[0452] In one embodiment, the system 100 may provide, for each reported zone 400, a correctness likelihood indicator (e.g., a confidence score/metric, a likelihood score/metric, probability relative to other reported zones 400 and/or the current zone 400, etc.).

[0453] The system 100 may report the distance to the combined computed portable device 110 position from the center of the vehicle 500 (and/or one or more other reference positions, such from the skin of the driver, passenger, and/or rear cabin). In embodiments where multiple methods (trilateration, multilateration, angulation, and/or angulateration) are used to compute position, such distances may be reported for each method. In an alternate embodiment, the computed distances of all trilateration, multilateration, angulation, and/or angulateration methods may be combined using any of the above described methods (e.g., averaging, median, minimum, maximum, clustering, etc.).

[0454] Positioning results (within one method or amongst multiple methods) may be combined/filtered using any combination of disclosed methods, including, but not limited to, the subsequently disclosed combination methods, Kalman filters, particle filters, probabilistic estimation/filters, fingerprinting, and heuristics.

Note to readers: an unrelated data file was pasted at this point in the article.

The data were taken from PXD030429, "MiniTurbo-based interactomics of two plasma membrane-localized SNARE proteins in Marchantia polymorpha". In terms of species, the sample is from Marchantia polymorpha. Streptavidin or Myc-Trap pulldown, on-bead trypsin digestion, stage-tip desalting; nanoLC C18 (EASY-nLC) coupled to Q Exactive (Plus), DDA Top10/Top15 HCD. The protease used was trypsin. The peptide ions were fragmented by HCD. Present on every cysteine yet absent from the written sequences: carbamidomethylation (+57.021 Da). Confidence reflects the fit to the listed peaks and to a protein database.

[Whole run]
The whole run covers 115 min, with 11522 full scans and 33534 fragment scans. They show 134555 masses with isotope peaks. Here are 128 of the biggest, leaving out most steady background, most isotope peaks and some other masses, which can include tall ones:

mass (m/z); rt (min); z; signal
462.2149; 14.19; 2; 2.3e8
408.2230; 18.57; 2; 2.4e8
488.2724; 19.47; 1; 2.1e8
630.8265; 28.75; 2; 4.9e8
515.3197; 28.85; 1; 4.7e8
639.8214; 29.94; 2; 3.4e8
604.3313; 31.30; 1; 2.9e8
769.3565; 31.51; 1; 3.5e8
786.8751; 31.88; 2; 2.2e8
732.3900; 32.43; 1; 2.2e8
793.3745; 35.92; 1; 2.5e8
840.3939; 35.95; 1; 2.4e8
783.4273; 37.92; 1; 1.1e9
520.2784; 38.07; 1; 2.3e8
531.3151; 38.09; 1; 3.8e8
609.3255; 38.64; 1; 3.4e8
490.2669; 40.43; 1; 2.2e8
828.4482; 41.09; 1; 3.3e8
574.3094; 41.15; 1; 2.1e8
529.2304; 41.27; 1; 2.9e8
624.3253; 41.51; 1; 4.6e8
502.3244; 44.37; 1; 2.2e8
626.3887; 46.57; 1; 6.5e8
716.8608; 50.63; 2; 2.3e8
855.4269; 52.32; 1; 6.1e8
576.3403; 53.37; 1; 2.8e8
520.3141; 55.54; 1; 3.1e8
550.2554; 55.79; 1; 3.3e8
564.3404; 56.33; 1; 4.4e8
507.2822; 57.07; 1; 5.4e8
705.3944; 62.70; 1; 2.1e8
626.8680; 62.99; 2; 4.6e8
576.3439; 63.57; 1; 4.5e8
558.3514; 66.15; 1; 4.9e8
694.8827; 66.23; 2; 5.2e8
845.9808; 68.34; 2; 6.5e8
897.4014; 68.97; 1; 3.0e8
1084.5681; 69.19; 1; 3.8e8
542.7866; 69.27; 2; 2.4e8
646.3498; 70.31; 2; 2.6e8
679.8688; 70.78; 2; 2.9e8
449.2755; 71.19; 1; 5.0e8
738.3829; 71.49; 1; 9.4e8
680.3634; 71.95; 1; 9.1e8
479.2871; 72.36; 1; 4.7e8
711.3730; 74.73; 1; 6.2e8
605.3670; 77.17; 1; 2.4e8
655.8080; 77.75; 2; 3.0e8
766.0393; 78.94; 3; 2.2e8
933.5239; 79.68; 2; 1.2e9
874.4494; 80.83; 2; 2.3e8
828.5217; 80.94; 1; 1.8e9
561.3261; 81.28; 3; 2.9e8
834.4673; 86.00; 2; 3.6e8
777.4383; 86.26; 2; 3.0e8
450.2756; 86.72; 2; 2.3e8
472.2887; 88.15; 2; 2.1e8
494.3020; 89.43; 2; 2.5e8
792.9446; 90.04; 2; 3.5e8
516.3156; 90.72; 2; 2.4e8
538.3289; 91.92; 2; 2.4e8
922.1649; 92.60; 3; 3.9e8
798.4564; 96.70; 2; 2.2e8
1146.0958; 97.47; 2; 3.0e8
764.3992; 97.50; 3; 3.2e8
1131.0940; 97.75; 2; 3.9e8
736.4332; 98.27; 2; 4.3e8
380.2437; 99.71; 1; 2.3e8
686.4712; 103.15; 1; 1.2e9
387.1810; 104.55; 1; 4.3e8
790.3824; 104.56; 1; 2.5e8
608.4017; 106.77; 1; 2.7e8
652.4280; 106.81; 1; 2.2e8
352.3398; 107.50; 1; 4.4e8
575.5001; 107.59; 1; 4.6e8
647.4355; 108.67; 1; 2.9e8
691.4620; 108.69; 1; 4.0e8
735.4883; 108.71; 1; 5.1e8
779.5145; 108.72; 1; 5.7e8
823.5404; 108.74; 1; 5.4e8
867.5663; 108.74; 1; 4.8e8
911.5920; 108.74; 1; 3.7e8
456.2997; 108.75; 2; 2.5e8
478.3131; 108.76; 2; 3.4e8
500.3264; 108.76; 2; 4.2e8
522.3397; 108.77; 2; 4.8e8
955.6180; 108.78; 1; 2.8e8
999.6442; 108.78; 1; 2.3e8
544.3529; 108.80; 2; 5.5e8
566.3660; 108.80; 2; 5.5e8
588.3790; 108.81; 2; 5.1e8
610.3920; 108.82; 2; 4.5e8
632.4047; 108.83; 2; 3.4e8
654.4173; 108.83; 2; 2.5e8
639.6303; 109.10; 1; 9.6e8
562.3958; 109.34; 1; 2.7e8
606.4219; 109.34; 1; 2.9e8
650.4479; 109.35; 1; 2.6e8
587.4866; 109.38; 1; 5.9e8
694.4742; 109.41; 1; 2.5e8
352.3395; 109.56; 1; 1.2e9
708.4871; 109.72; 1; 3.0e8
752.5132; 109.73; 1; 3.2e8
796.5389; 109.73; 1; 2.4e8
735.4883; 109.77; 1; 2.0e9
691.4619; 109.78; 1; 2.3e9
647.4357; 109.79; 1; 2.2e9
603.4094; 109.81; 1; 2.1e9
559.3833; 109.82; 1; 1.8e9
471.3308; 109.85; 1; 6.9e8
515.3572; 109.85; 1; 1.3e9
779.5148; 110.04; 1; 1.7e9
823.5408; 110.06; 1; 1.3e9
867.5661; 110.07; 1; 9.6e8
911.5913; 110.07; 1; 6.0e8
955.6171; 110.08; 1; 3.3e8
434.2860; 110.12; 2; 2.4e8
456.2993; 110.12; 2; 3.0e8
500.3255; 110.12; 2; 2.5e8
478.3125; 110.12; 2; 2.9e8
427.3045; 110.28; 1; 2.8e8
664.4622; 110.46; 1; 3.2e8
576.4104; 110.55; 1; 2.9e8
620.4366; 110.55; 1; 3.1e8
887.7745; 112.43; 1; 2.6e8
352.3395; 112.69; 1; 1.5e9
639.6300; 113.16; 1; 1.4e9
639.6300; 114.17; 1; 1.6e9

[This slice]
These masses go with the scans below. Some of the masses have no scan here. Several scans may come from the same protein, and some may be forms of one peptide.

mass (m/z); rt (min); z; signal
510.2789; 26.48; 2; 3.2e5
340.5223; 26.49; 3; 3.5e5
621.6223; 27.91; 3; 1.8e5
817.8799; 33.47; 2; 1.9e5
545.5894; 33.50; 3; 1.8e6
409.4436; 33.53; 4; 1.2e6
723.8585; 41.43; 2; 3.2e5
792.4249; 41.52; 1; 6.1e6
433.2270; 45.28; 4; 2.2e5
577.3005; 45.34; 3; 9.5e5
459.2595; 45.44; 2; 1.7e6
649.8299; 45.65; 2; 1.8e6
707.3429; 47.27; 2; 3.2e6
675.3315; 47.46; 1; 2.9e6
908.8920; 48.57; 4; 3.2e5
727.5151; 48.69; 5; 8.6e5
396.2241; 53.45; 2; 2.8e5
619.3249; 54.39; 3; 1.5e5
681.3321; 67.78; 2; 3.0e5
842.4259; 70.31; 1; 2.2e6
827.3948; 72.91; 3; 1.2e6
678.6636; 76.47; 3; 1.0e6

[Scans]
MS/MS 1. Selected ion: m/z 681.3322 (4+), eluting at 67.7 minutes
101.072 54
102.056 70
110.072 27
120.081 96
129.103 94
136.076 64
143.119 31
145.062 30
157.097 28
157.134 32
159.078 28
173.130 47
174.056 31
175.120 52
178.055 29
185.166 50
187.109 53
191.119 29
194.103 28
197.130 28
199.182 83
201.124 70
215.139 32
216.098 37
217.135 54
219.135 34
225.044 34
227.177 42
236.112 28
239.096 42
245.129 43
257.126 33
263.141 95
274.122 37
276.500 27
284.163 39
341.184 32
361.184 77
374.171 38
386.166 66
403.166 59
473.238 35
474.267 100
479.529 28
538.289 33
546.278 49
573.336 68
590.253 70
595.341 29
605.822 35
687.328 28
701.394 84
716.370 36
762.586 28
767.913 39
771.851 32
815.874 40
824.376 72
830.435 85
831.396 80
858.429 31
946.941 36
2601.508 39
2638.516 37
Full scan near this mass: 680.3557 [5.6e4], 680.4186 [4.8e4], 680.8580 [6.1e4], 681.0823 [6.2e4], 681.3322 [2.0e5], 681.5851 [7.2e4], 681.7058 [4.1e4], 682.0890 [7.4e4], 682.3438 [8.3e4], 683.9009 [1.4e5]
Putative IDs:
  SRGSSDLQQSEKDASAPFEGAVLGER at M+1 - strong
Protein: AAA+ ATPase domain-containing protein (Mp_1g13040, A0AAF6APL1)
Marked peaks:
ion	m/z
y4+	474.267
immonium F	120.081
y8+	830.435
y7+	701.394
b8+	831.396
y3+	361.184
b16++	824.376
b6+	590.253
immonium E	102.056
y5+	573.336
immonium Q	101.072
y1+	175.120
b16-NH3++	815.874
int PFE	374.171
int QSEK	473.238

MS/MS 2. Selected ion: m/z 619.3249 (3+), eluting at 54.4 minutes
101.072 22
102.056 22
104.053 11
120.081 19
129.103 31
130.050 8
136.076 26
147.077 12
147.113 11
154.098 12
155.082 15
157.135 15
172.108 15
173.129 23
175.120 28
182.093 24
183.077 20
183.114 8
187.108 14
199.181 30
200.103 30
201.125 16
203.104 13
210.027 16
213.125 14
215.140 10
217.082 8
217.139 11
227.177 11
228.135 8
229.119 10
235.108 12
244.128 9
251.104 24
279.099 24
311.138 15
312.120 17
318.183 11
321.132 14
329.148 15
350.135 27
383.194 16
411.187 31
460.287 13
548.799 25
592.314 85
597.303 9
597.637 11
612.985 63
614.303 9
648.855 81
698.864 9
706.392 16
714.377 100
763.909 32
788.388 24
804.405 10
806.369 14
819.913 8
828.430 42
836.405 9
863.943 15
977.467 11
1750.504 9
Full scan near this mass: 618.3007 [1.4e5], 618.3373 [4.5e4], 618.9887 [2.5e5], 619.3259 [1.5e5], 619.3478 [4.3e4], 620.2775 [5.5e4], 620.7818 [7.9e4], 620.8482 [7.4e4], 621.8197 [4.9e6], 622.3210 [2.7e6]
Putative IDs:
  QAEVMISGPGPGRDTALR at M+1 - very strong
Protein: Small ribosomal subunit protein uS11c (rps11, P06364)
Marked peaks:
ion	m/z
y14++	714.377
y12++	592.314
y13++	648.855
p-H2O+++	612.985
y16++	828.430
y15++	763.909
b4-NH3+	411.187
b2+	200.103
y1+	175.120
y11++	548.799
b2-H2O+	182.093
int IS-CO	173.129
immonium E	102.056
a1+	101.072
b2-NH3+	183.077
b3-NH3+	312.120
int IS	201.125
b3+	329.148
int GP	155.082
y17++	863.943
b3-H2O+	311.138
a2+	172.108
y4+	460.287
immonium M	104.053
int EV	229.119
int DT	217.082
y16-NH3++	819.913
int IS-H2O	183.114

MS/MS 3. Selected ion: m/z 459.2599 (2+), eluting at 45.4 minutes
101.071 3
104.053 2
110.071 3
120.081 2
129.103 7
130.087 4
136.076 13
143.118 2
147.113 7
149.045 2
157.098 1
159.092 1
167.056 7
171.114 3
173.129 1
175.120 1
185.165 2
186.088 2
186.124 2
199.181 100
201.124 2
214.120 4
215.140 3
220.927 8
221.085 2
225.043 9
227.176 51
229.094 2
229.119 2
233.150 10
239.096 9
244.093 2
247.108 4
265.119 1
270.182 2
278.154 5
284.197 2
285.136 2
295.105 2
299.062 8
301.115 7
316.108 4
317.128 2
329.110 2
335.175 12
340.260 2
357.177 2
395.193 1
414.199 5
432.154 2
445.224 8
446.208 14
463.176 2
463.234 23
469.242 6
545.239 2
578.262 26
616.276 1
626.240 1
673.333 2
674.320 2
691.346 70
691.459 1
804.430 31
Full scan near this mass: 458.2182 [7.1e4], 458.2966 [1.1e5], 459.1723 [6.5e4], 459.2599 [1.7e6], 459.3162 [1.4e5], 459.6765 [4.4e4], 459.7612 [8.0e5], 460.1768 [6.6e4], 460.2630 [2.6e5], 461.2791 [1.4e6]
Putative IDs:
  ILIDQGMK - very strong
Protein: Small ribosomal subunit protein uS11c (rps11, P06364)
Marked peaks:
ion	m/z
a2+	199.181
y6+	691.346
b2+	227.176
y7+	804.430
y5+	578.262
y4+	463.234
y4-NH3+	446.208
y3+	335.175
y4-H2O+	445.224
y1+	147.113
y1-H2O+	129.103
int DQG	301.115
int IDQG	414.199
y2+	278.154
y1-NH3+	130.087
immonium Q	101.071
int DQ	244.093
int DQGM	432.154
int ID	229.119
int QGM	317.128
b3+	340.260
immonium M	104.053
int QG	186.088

[0455] As described herein, the reported results of trilateration, multilateration, angulation, and/or angulateration methods may be integrated into the described RSSI, AoA, or AoA-RSSI systems.

E.3.gg TOF (Time-of-Flight) and TDOA (Time-Difference-of-Arrival)

[0456] Distance measurement may be considered a useful aspect of RSSI, AoA, and

AoA-RSSI systems. Distances may be used in zone 400 determination processes, reported to users or other actors of or within the system 100, or used for other purposes in the system 100 (e.g., when to apply certain security restrictions, when to transition from one state or connection strategy to another, when to transition to/from idle, low-power, long-range, near, or other operating modes, etc.).

[0457] The accuracy and precision of distance computed from RSSI is limited by the underlying capabilities of the communications medium (e.g., BLE vs. UWB vs. LF) and accuracy of RSSI and angle measurement facilities (e.g., measurement/approximation error).